Walk for a Dog is a mobile app for Android and iPhone. After downloading the app onto your smartphone, take the phone with you when you walk your dog/s and press the “Start Walking” button to keep track of your walk. When your walk is done, that walk is credited to your selected shelter or rescue group. The app will show you how many people are walking for that organization and will also keep track of how far you walk and other information. There are also buttons to keep track of your runs and biking. You can download the name and photos of the dog who will be walking with you and keep track of their walks as well. You will need to be outside for the app to work. Continue reading

Service Dogs Being Trained for Northern Michigan Veterans

Kimberly Wattles-Prud'homme and Trace.

Kimberly Wattles-Prud’homme and Trace.

All across the United States, there have been numerous stories about how service dogs are helping veterans cope with PTSD and other issues resulting from their service to our country. Although the U.S. Dept. of Veterans Affairs says that there is not enough research yet to know if dogs actually help treat PTSD and its symptoms, there is flood of anecdotal evidence that says otherwise. More and more organizations are being started all over the country to train dogs so they can be matched with veterans. Now there is hope for veterans living in central and Northern Michigan in the counties of Grand Traverse, Kalkaska, Wexford, Otsego, Charlevoix, Antrim, Isabella, Gladwin, Roscommon, Midland, Bay, Clare and Marquette.

A Northern Michigan organization called Dogs in Honor (DIH) pairs and trains veterans with service dogs to create a healthy, mutually beneficial working team. Often these dogs can bring a veteran out of depression and isolation and gives them the ability to function more normally in a public setting. Dogs can be trained to retrieve objects, help with balance, help a veteran to get up, remind them to take medicine, alert them to things such as nightmares, stand guard, snuggle, distract them and relieve their stress and anxiety – in addition to being a constant companion. Continue reading

Will the Berrien County Commissioners Finally Stop Gassing Dogs and Cats to Death? Debate Set for Thursday.

photo credit: animallawcoalition.com

photo credit: animallawcoalition.com

UPDATE: Berrien County Commissioners vote unanimously on August 27th to discontinue using the gas chamber to kill their shelter pets. They will stop using the gas chamber within 90 days. Read more about it here.

The Berrien County Board of Commissioners is meeting on Thursday, August 27th, to discuss keeping the carbon monoxide gas chamber at the animal shelter and its continued use in a new facility. Although the debate on animal euthanasia is scheduled for 10:30 a.m. those who wish to make a public comment about the issue need to be there at 8:30 a.m. when the Board meeting begins. The public will be allowed two minutes for each person to make a comment just after roll call and minutes approval. The meeting, which will be held at the Berrien County Administration Center, 701 Main St. in St. Joseph, will include a presentation given to the BOC. While there may be discussion amongst the Board of Commissioners, it is not anticipated that any formal action will be taken during this meeting.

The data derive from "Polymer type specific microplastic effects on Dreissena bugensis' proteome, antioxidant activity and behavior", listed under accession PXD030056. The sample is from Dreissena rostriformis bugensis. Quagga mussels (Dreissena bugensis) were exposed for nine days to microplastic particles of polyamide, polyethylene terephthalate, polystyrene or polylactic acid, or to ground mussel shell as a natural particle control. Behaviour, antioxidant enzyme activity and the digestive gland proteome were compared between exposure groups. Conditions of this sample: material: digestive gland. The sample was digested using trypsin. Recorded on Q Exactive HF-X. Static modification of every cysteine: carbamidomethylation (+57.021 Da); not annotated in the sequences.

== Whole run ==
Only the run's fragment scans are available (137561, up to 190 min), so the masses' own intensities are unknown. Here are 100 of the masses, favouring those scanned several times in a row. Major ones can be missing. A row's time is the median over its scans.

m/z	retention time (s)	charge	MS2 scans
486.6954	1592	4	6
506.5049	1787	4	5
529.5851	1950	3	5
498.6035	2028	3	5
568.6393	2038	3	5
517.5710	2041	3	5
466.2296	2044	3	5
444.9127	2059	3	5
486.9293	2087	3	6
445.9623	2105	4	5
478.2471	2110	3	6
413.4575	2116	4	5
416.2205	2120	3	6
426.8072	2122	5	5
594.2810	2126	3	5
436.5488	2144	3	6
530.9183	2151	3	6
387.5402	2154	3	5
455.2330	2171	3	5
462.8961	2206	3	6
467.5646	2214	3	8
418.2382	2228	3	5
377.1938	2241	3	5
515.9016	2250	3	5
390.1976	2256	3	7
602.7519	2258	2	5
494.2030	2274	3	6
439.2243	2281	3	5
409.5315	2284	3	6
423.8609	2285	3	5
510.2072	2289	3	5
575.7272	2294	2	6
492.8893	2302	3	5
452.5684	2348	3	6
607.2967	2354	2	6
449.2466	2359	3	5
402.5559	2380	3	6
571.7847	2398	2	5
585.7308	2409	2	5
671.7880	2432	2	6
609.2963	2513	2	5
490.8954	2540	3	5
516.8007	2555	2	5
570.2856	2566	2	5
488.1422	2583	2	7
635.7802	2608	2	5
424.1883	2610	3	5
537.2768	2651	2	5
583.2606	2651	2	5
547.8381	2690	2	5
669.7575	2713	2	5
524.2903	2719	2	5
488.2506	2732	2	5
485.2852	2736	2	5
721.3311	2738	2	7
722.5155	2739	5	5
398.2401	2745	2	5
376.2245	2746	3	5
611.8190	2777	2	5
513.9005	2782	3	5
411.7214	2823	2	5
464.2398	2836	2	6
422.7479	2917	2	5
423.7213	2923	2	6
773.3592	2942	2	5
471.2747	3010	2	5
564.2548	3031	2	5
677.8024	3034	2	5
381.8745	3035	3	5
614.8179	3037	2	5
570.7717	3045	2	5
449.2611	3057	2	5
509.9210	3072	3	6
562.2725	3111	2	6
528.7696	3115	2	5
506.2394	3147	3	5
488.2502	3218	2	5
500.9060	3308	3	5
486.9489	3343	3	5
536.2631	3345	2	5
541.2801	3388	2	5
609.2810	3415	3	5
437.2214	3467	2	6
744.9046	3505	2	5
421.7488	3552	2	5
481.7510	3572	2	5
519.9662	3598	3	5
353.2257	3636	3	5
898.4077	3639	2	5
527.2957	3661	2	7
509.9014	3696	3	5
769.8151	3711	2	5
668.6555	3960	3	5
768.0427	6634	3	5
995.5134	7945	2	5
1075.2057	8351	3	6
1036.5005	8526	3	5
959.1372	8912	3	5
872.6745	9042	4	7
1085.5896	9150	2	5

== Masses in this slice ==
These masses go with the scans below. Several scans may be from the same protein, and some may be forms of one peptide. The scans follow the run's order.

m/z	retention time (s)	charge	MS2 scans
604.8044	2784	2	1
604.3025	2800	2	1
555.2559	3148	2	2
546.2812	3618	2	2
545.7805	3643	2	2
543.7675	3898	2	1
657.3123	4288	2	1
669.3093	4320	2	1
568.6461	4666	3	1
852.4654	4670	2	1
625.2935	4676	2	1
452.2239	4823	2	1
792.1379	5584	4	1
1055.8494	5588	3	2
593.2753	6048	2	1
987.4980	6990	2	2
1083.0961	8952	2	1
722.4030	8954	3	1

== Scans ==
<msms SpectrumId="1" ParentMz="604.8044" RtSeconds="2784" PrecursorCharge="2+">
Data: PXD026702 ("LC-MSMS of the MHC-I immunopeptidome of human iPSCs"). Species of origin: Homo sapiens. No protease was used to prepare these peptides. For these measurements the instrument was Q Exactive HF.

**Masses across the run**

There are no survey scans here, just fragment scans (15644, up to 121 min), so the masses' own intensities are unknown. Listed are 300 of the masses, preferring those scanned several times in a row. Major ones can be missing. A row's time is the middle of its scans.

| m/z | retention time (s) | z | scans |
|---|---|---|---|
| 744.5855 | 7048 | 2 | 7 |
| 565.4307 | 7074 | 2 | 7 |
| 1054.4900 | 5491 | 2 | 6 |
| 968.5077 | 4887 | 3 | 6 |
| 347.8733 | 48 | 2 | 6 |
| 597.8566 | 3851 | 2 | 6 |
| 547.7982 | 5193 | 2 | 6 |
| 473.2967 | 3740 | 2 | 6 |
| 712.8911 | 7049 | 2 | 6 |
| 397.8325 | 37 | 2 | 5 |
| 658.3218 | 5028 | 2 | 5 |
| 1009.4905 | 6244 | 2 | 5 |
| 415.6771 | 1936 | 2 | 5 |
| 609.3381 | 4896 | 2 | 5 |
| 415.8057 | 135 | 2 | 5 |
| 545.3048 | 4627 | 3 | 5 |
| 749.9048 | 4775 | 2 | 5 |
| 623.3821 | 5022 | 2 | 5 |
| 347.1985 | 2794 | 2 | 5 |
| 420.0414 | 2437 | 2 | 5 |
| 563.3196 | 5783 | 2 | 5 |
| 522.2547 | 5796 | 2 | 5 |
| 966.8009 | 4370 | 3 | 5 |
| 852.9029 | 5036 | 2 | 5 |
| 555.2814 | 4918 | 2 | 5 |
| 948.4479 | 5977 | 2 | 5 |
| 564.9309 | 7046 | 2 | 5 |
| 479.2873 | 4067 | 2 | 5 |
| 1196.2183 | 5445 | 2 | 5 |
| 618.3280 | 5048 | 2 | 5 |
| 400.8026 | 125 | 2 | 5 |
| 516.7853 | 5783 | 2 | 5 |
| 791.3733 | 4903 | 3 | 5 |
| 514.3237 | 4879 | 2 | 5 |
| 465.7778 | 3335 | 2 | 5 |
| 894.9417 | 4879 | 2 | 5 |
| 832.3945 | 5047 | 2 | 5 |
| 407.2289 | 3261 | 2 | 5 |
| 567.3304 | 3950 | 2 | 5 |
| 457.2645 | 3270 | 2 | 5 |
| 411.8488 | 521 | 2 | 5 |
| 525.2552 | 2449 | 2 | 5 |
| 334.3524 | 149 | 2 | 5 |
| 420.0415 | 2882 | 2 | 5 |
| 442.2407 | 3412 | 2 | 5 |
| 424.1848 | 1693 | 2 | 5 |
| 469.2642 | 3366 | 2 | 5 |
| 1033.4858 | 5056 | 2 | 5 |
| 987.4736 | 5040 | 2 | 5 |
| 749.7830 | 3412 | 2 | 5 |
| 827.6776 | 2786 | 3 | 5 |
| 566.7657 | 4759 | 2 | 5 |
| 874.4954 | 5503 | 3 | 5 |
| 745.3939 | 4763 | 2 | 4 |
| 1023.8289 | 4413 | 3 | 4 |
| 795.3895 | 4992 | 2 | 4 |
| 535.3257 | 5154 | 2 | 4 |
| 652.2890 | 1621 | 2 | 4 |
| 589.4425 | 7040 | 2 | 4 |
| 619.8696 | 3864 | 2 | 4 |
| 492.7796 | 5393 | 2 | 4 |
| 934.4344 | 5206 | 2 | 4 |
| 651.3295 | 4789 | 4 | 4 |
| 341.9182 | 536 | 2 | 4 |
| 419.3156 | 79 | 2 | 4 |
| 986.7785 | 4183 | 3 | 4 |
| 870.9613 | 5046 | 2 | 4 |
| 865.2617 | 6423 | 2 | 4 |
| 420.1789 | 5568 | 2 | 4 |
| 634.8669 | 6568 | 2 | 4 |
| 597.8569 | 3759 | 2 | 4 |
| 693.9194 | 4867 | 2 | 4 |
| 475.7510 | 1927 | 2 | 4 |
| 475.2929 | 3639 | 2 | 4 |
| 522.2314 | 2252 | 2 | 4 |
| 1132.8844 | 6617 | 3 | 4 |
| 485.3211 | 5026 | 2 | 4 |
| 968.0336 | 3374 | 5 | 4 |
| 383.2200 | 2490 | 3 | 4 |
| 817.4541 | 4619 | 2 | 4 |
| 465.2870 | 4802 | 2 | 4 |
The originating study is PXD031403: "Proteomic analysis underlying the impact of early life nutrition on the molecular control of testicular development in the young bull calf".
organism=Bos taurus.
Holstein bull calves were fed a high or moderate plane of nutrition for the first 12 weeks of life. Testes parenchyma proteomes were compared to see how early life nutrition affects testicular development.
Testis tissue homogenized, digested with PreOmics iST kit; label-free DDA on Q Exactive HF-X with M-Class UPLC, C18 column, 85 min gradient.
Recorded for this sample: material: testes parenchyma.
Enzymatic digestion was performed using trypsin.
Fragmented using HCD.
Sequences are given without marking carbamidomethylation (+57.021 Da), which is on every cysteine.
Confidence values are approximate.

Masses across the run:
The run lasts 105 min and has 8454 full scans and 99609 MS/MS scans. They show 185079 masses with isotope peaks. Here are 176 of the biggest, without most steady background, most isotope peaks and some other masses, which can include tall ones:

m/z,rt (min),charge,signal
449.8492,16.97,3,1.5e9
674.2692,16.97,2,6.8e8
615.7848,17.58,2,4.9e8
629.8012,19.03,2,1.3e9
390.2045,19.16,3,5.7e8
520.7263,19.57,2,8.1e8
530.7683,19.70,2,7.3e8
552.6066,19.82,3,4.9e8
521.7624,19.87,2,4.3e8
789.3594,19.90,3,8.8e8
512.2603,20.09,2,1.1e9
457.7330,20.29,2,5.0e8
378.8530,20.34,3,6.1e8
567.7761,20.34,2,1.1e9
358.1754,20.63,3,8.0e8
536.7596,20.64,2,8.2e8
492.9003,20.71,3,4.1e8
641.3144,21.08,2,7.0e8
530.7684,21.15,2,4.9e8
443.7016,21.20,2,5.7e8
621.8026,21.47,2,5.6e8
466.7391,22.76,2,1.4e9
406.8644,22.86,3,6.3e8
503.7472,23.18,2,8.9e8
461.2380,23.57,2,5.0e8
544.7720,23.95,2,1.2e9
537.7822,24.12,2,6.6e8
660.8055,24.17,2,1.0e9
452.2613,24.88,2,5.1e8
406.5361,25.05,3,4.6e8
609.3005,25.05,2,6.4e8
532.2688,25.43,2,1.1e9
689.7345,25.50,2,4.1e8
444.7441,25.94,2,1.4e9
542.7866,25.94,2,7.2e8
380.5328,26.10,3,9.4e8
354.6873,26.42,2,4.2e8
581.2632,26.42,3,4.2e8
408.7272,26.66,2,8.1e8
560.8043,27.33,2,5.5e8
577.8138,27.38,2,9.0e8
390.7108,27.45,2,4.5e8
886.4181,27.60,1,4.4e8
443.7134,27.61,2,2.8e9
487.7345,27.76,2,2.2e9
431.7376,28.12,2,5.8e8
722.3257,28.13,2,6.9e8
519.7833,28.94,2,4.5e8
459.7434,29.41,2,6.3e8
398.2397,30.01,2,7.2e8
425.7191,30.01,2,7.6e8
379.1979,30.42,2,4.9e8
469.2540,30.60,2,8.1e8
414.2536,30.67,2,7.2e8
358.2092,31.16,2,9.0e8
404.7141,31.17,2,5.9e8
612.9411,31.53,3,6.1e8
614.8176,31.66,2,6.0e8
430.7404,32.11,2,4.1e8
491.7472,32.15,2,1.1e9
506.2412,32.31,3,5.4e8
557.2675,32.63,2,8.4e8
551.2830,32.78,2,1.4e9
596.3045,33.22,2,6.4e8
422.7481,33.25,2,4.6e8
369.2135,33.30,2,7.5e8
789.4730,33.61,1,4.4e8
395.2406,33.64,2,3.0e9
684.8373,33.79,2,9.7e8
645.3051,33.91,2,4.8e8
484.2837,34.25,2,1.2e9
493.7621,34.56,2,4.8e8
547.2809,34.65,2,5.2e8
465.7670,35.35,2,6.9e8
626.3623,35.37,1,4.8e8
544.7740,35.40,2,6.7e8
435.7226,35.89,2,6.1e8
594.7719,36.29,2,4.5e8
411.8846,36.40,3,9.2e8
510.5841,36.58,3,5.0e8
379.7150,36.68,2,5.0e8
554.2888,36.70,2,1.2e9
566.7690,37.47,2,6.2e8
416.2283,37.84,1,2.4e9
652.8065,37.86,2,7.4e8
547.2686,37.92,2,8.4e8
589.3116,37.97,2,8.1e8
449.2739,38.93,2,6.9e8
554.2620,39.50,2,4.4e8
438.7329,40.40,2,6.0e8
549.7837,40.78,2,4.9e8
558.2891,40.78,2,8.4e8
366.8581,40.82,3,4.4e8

Animal Control Director Val Grimes, who will attend Thursday’s meeting, has endorsed the gas chamber, arguing that it’s safer for staff and less painful for animals. Although other news articles have said that at least six commissioners have stated their willingness to get rid of the gas chamber, none of these commissioners have been named and none of them responded with their position to go on record when emailed by Pet Friends Magazine.

Consider a dog named Sam who sits in a cage in a Berrien County Animal Shelter and sadly waits for its owner to come find him. He wonders, “where are mom and dad?” He had gotten loose from his tie out in the yard and decided to explore. He kept exploring for almost a month. He even ended up in another county after running a lot and hitching a ride with a few passing cars. Then someone found him and brought him to the Berrien County Animal Shelter. His mom and dad didn’t know where he is – they aren’t even searching for him in the right county. Continue reading

Traverse City Area Public Schools to Bring Dogs to ‘Sniff’ Out’ Safety Hazards

Traverse City Area Public Schools are being proactive by starting a safety dog pilot program that will ‘sniff out’ items banned on school grounds. TCAPS says they are partnering with Interquest Detection Canines that will bring safety dogs into TCAPS middle schools and high schools during the 2015/2016 school year.

“A key goal for the program is to minimize the disruption that prohibited items can cause to the school day,” said Sander Scott, associate superintendent of Traverse City Area Public Schools. The dogs are Labrador retrievers and have been trained to sniff out items that are prohibited on school grounds. Click here for the rest of the story.

More than 80 Horribly Neglected and Abused Animals Seized in Alpena County

Photo credit: Huron Humane Society of Alpena's FB page

Photo credit: Huron Humane Society of Alpena’s FB page

In Alpena County, Michigan, deputies with the Alpena County Sheriff’s Office seized more than 80 animals from horrific conditions, reports the news release here.

Deputies were assisted by Alpena County Animal Control, Huron Humane Society, and the Michigan Department of Agriculture in the seizure of dogs, pigs, donkeys, birds and other livestock. One animal control officer described 30 cocker spaniels running free inside of the home with matted coats and covered in feces. According to MLive, their paw pads were encrusted with dried feces, making it difficult for the dogs to even walk. Horses and donkeys were kept inside of a barn with pigs; the only light coming in from beneath the doors. Officer Lexee Cronk, stated, “It was by far one of the worst neglect cases we’ve seen. They (the horses) never got to move into the pasture.”

For the rest of the story, click here.